Security forces in Israel have increased their number of patrols and started clamping down on the Palestinians who entered Israel illegally after both a settler and soldier were killed in different stabbings.
Months of violence that has been politically motivated centered in Jerusalem has spilled into Tel Aviv. A Palestinian slipped into Israel and knifed a soldier close to the train station in Tel Aviv killing the soldier.
A couple of hours later a woman, who was 26, was stabbed and killed while two others suffered wounds outside Alon Shvut a settlement in the West Bank to the south of Jerusalem.
Volunteer and regular police patrols have been reinforced around the country. The army began tightening checks on people entering illegally, said a spokesperson with the police.
Many Palestinians entering Israel without permits work in businesses in Israel. A spokesperson for the Israeli army said more troops would be deployed in certain areas.
For months Israel has had problems with unrest that has been politically charged, sparked by the killing in July of a teenager who was Palestinian in Jerusalem in what many feel was retribution for the kidnapping and subsequent murder of three youths from Israel.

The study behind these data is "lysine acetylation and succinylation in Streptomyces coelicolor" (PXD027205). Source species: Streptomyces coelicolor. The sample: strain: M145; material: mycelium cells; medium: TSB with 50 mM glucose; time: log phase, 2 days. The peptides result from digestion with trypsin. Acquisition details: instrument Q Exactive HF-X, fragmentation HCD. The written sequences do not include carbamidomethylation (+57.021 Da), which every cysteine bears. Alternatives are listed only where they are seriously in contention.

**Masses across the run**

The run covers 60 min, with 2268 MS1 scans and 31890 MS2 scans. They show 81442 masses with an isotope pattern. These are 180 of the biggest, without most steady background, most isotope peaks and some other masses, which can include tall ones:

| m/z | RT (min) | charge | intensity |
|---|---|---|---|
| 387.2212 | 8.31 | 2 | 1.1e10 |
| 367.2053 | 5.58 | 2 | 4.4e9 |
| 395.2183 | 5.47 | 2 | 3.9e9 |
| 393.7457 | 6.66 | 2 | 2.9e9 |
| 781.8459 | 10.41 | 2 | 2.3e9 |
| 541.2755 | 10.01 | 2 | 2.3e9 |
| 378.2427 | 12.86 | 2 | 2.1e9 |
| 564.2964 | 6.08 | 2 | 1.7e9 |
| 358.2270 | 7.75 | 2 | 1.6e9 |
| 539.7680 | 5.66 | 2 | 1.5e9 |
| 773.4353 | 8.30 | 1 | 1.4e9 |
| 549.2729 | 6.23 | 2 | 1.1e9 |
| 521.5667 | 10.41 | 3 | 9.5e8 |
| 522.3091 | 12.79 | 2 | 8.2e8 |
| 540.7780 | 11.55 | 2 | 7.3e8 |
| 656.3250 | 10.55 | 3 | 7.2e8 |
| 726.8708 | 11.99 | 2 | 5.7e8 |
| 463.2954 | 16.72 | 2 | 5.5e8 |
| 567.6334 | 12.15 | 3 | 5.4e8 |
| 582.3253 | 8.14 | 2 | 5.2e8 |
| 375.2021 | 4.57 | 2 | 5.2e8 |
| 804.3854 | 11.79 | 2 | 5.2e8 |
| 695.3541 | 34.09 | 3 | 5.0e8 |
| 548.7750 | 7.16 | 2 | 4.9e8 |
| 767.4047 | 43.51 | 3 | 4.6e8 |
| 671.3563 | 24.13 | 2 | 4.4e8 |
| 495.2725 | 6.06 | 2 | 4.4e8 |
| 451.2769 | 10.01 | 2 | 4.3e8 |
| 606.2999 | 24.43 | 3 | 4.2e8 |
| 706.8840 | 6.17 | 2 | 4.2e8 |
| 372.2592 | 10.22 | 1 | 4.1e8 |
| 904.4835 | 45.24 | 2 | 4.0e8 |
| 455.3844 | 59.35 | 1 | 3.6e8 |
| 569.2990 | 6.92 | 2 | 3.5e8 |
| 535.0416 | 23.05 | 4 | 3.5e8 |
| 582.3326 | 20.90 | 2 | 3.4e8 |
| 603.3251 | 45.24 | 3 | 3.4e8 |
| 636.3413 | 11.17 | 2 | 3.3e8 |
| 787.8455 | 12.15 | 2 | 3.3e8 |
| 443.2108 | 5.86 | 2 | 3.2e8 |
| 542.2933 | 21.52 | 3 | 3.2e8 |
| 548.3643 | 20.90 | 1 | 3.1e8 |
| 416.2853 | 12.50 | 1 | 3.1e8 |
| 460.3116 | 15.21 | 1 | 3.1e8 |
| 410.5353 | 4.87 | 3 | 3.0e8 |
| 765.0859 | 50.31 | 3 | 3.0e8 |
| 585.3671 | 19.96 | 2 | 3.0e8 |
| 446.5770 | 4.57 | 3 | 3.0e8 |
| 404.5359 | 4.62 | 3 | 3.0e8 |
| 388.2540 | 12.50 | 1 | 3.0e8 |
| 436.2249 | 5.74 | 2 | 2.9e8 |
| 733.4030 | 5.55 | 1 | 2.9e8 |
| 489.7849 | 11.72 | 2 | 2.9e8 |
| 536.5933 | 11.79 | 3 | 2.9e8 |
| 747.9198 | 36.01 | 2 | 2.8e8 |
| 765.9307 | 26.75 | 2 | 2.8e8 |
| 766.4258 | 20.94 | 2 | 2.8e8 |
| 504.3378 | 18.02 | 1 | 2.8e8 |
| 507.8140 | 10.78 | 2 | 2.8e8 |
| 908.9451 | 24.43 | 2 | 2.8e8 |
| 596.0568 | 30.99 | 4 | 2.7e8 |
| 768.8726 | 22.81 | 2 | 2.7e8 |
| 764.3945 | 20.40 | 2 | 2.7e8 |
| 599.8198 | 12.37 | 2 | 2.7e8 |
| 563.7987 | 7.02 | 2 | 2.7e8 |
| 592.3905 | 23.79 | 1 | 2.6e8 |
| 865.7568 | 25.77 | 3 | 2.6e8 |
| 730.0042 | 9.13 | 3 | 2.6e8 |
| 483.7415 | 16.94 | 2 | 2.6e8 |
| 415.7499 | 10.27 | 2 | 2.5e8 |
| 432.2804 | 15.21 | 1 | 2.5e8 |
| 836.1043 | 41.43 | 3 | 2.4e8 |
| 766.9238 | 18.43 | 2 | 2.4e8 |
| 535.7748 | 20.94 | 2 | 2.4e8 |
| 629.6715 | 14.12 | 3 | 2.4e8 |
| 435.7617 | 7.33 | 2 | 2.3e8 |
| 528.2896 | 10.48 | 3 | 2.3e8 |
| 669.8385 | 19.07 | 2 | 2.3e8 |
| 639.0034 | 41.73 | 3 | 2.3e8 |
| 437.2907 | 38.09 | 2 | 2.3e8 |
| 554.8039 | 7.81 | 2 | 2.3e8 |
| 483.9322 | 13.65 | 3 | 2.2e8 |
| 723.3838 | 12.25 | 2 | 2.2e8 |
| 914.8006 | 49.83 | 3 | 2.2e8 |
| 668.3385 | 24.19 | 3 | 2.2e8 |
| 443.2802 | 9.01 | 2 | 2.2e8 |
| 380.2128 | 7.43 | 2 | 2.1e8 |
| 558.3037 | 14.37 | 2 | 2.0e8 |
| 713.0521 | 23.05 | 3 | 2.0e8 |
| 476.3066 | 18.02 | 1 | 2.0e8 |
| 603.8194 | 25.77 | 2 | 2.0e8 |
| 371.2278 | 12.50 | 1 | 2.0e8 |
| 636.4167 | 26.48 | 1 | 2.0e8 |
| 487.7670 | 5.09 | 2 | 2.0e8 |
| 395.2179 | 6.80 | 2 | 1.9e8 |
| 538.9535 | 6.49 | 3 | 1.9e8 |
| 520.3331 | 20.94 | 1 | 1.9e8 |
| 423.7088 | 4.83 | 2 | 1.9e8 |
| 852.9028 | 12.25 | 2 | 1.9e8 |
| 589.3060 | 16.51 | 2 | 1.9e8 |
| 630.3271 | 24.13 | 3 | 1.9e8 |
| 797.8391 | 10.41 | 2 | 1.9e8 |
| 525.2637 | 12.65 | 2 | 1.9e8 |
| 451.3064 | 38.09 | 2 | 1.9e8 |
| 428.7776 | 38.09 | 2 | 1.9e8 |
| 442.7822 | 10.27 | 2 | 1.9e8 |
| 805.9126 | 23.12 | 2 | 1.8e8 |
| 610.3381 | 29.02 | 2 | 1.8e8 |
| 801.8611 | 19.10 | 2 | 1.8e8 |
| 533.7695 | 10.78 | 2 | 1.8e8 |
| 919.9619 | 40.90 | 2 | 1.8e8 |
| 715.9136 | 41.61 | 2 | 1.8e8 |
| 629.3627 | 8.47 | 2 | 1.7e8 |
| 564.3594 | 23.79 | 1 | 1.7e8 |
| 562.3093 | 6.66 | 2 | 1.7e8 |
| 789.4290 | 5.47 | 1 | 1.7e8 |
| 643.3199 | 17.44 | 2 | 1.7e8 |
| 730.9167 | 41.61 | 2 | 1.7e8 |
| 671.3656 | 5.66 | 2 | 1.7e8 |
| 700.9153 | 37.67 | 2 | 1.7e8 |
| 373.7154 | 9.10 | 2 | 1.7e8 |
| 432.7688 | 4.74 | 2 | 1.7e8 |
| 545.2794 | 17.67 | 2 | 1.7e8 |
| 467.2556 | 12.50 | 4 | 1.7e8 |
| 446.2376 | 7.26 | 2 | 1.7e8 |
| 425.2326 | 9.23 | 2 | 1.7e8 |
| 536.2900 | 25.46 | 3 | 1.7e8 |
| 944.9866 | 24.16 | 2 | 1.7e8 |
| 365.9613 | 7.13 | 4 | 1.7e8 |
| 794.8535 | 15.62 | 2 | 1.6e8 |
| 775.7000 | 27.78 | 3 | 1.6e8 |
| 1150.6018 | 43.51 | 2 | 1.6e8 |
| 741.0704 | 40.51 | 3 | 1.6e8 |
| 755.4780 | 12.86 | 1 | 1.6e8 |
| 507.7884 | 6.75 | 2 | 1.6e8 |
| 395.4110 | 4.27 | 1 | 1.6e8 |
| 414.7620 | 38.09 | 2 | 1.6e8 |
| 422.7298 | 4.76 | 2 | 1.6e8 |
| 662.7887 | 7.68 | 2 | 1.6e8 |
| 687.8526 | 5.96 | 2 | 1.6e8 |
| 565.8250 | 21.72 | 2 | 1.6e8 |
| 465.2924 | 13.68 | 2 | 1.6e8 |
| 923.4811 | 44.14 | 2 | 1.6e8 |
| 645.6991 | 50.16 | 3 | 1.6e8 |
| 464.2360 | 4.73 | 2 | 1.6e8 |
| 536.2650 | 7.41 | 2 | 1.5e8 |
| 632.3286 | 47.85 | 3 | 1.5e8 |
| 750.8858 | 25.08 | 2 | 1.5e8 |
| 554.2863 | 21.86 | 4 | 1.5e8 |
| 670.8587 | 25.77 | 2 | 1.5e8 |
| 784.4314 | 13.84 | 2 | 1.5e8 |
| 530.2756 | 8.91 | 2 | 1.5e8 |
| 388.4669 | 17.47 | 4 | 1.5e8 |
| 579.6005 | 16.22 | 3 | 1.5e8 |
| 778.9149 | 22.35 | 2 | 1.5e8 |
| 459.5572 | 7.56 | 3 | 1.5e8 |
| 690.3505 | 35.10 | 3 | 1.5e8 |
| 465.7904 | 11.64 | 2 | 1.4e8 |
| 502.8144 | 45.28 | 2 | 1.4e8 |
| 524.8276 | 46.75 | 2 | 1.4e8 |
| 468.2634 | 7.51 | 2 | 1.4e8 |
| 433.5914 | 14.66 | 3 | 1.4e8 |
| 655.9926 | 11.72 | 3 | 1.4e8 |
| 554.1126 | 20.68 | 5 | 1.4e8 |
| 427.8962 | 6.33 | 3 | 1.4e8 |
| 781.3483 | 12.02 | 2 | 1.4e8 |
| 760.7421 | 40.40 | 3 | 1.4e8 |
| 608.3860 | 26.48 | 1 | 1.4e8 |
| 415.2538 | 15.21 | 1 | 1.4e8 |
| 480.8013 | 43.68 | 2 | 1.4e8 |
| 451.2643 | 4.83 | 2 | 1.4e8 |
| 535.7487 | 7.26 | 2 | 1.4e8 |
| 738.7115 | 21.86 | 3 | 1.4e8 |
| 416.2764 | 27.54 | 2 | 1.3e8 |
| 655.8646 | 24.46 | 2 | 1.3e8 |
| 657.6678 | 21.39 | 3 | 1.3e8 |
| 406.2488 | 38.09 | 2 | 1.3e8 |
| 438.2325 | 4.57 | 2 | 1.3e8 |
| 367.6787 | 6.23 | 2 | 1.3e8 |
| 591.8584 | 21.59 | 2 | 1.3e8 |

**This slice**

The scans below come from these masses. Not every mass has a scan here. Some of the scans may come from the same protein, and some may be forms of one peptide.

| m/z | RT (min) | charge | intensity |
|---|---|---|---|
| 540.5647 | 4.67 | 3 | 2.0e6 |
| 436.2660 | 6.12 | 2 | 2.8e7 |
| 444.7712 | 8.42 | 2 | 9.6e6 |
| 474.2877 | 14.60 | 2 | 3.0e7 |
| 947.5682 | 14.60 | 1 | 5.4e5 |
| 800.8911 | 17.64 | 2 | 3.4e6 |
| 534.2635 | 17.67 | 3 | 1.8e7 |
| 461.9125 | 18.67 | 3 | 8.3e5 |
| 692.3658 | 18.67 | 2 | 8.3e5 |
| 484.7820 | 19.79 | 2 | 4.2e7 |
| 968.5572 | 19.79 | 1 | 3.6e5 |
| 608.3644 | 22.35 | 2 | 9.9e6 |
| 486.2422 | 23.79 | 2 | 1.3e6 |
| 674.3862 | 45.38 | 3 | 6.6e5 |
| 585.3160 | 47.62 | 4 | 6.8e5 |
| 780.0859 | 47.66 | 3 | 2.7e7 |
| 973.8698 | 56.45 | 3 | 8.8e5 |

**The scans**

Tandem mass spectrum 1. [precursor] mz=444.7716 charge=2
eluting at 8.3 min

Disturbances continued during the war of 50 days Israel had with militants in the Gaza Strip and have expanded to clashes over the access to a compound on a hilltop in Jerusalem that is considered holy for both Jews and Muslims.
The fatal shooting of a man who was Israeli Arab this past weekend by police in circumstances that have been disputed has spiked friction again and touched off protests with some violent acts in certain areas populated with Arabs.
Benjamin Netanyahu the Israeli Prime Minister said terrorists want to chase Israelis out of everywhere. However, he added, he promises that will not be successful.
After holding meetings with top legal and security officials, Netanyahu ordered more security forces to be deployed and that the homes of the ones who attacked by demolished.
Jacob Perry, the Minister of Science, and a former head of the intelligence agency Shin Bet said technology and weapons would not solve the security problems in Israel.
He said homeland security could not be achieved just through buying tanks, jets or other security systems.